“I was in a district that was primarily white, so I found myself having to share a lot of what it was like to be a woman and a person of color,” she says. “That’s where I found my voice, because so many of my colleagues were open to hearing my story.”
In 2014, she delivered a presentation on the myth of the model minority to two districts in the Illinois suburbs. “The model minority myth is meant to uplift Asians, but it also divides us from other marginalized communities,” Nguyen says. “We’re put on a platform so that other communities can be knocked down when they’re compared to us, because we’re considered the example.” She notes how the myth has led to the exclusion of AAPIs from equity discussions, despite their high poverty rates in certain subcommunities.
Inspiring change in Irvine
Nguyen says her “boldest and bravest” moment happened last year, in the aftermath of George Floyd’s murder, which spurred nationwide discussions on systemic racism. She wrote a letter to her current superintendent, board members and other district leadership in which she spoke of her own hurt but also how, as a history teacher, she felt they had a responsibility to do better for their students – and she believed they could. In the missive, Nguyen asked that at least 50 percent of the professional learning for the upcoming school year be directed toward anti-racism training. The call to action was met. Colleagues who copied her letter also received favorable responses.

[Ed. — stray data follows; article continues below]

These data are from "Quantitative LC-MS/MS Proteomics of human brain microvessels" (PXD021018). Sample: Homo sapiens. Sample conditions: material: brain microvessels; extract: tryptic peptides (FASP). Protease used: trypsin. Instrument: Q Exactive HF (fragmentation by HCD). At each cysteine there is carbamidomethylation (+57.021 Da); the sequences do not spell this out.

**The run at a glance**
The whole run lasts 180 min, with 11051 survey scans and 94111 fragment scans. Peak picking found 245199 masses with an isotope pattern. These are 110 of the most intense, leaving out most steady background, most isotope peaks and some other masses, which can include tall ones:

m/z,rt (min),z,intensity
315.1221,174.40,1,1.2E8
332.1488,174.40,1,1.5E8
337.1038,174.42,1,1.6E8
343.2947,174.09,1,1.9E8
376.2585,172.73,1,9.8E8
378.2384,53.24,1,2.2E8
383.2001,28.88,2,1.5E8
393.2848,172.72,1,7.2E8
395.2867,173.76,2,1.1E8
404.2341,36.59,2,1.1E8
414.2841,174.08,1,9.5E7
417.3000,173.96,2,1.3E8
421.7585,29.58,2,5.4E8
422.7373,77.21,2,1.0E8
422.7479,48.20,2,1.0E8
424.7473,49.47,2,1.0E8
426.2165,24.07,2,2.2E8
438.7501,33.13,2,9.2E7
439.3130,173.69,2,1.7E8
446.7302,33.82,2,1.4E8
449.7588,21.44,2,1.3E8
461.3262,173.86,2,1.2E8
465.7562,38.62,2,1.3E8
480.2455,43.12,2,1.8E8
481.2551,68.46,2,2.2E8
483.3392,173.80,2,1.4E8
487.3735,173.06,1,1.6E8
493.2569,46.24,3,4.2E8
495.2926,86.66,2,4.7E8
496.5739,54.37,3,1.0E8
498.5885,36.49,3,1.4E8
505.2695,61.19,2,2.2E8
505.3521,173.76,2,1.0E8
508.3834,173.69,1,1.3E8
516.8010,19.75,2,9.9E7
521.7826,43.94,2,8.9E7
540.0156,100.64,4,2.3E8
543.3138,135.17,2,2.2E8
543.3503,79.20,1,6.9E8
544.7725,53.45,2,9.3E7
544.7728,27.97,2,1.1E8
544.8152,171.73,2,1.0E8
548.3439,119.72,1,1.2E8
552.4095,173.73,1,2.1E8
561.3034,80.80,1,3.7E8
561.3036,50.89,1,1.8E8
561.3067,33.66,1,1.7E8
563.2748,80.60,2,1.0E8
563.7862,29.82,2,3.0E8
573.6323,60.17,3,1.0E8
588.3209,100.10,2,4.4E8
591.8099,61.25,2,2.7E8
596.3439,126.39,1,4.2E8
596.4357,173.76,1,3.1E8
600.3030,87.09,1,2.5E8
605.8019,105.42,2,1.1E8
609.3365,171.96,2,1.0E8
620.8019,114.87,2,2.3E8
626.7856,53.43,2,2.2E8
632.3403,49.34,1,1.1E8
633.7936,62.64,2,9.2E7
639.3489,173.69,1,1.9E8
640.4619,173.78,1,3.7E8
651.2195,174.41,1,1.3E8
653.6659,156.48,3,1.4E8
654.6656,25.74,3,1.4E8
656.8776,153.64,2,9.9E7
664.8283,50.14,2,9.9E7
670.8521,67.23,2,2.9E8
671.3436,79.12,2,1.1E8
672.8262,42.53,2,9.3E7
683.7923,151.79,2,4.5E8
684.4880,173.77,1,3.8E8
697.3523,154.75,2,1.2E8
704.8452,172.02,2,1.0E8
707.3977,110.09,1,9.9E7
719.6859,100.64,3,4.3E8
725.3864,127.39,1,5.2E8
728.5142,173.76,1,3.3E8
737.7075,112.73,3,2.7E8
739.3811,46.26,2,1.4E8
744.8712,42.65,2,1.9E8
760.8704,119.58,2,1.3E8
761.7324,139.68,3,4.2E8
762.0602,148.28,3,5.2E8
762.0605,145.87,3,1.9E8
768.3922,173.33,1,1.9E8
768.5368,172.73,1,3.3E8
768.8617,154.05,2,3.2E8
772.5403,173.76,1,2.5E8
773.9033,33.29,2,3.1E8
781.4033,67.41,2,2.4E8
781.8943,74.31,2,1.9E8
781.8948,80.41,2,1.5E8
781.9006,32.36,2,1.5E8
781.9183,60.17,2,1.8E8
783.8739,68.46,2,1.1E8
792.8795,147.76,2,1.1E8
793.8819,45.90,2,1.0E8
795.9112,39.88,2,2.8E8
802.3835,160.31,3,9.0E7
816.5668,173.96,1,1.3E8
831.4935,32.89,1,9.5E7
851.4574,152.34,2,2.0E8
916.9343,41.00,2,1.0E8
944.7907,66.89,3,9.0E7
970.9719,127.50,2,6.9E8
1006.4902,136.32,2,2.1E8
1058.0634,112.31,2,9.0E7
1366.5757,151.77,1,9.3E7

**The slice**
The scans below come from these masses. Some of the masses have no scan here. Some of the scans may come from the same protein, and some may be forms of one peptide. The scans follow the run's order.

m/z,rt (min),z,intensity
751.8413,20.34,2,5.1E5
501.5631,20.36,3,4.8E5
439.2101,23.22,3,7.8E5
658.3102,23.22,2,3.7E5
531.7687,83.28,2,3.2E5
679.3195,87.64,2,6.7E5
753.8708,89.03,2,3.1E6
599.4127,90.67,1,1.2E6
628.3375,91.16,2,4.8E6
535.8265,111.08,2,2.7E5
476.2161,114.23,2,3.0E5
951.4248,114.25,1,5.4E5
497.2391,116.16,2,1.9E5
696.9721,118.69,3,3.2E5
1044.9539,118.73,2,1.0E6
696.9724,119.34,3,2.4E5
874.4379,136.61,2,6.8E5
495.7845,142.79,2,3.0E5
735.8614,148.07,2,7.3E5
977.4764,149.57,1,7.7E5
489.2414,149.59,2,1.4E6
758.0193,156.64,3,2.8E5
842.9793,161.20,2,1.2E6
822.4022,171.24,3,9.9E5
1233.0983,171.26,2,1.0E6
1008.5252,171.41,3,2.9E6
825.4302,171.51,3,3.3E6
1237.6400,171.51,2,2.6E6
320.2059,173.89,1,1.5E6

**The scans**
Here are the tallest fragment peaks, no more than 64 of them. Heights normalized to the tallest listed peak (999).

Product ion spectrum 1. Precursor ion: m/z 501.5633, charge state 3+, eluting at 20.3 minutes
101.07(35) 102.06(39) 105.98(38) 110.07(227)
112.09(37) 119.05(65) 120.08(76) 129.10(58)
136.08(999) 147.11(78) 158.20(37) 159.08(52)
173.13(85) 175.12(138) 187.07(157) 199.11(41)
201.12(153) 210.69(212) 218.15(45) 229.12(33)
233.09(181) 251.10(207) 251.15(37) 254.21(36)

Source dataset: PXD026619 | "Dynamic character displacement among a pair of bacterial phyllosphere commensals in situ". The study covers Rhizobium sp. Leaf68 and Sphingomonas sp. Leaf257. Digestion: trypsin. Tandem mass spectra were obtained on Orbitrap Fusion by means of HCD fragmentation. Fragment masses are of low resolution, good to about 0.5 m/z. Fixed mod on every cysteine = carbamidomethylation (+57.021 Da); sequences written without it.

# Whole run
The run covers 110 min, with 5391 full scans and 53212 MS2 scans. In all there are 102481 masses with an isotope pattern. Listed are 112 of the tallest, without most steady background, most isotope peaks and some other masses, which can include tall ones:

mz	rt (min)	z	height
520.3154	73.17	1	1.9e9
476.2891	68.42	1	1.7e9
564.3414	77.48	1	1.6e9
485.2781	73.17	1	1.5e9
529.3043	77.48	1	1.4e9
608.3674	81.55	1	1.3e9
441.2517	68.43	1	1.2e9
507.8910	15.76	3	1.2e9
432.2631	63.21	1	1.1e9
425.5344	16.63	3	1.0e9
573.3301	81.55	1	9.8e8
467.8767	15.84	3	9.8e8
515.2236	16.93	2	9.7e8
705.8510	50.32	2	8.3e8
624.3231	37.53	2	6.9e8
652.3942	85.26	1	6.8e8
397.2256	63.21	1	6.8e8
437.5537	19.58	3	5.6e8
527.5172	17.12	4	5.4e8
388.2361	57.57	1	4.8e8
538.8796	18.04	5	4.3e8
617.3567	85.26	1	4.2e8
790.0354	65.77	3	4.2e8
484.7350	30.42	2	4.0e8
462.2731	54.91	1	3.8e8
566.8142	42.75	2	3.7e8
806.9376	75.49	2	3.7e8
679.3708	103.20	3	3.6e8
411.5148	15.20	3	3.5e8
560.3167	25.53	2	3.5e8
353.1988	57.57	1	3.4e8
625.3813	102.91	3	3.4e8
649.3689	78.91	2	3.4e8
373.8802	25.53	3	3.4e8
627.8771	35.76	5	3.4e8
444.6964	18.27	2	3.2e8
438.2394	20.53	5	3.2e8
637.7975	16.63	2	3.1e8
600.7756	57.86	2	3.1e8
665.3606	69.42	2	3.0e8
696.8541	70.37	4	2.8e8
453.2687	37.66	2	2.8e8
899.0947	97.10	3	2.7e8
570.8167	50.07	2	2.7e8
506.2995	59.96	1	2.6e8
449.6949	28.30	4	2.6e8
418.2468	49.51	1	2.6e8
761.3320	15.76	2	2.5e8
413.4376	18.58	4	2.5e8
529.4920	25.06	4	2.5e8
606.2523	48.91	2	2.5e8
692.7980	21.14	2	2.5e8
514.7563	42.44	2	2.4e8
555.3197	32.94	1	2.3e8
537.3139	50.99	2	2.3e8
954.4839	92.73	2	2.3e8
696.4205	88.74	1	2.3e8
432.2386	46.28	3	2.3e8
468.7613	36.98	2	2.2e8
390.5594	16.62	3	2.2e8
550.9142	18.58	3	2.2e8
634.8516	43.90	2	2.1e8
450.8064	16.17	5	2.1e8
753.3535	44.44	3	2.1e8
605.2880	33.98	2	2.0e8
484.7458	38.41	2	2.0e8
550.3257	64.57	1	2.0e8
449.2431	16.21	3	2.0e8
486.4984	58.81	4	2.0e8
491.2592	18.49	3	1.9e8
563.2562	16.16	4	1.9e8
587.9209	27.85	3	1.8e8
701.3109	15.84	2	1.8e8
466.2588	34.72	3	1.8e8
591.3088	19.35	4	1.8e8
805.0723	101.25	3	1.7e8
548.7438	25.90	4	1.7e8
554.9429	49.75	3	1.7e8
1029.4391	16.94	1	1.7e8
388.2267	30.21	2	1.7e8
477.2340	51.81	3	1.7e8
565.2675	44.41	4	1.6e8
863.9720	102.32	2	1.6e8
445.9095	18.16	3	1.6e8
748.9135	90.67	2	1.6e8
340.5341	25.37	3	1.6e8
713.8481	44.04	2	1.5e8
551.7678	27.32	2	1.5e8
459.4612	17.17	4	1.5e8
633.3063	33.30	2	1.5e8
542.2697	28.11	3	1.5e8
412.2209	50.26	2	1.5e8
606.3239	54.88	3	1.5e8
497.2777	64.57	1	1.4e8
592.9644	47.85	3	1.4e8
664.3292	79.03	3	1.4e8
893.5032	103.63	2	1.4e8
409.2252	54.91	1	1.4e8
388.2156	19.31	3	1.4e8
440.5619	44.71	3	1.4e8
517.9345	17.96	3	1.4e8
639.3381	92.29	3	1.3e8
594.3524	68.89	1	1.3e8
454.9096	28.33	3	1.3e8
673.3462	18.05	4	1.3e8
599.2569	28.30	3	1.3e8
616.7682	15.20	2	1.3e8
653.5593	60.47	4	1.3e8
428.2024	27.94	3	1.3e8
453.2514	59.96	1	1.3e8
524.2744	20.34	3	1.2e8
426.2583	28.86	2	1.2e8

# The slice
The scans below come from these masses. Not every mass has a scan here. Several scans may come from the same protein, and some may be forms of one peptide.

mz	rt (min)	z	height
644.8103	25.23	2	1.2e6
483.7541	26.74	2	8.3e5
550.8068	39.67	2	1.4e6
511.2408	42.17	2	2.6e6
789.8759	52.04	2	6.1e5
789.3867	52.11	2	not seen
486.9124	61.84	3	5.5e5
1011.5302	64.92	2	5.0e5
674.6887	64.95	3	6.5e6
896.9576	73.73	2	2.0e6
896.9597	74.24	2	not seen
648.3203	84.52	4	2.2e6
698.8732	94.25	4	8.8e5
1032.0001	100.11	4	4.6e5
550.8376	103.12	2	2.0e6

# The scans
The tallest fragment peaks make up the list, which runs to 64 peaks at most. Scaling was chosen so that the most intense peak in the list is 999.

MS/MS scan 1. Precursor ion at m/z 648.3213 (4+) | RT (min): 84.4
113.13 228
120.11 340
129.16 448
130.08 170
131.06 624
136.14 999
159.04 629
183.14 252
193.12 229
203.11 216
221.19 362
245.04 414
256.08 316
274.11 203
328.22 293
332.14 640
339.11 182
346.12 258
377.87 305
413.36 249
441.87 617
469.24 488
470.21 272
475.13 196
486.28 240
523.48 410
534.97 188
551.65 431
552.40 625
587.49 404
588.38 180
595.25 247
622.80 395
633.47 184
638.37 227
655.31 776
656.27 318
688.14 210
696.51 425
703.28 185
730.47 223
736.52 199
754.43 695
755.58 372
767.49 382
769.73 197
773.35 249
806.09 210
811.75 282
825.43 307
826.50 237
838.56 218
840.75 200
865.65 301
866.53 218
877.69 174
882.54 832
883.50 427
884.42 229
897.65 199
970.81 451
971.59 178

By the start of the 2020 academic year, Nguyen – together with UCI School of Education alumna Stacy Yung and lecturer Jon Resendez – led the diversity, equity and inclusion training for the secondary (sixth to 12th grade) part of the Irvine Unified School District, which serves 35,000 students. Since then, she has helped form a districtwide equity team, as well as individual equity teams at Portola and other schools in the district.
Over the past year, Nguyen’s community has been the target of violent acts of overt racism. After COVID-19 struck, the microaggressions that Asian Americans typically face – such as being perceived as perpetual foreigners – became full-blown aggressions. Hate crimes against the AAPI population have skyrocketed since the pandemic began, and Nguyen, her family and her friends have experienced them firsthand. Amid this wave of racist terror (including the March killing of eight people, six of them Asian women, in Atlanta), she has felt an urgent need to do more for her Asian American and Asian students.
In response, Nguyen and Yung created and curated Educate to Empower, a collection of resources, lessons and workshops for teachers looking to support AAPI individuals through greater and more accurate representation in the classroom. Included is a fill-in-the-blank letter template addressing anti-Asian racism that anyone can use to correspond with civic leaders.
Nguyen recently advocated for her community as a guest speaker during the Irvine Asian American Community Town Hall, in the “Let’s K12 Better” podcast’s “Hate, Hurt, Healing & Hope: AAPI Educators Teaching for Justice” episode, and in the Flipgrid “Community Conversation: AAPI Town Hall.”
“Asian American women are often quiet because we’re internally managing our impostor syndrome. We’re not ones to push into spaces,” she says. “But I’m learning that if I continue to be quiet, the story of the Asian American experience will continue to be invisible. I’m speaking for my own children, who are 7 and 9 right now, because I want them to feel that they have a voice that is welcome.”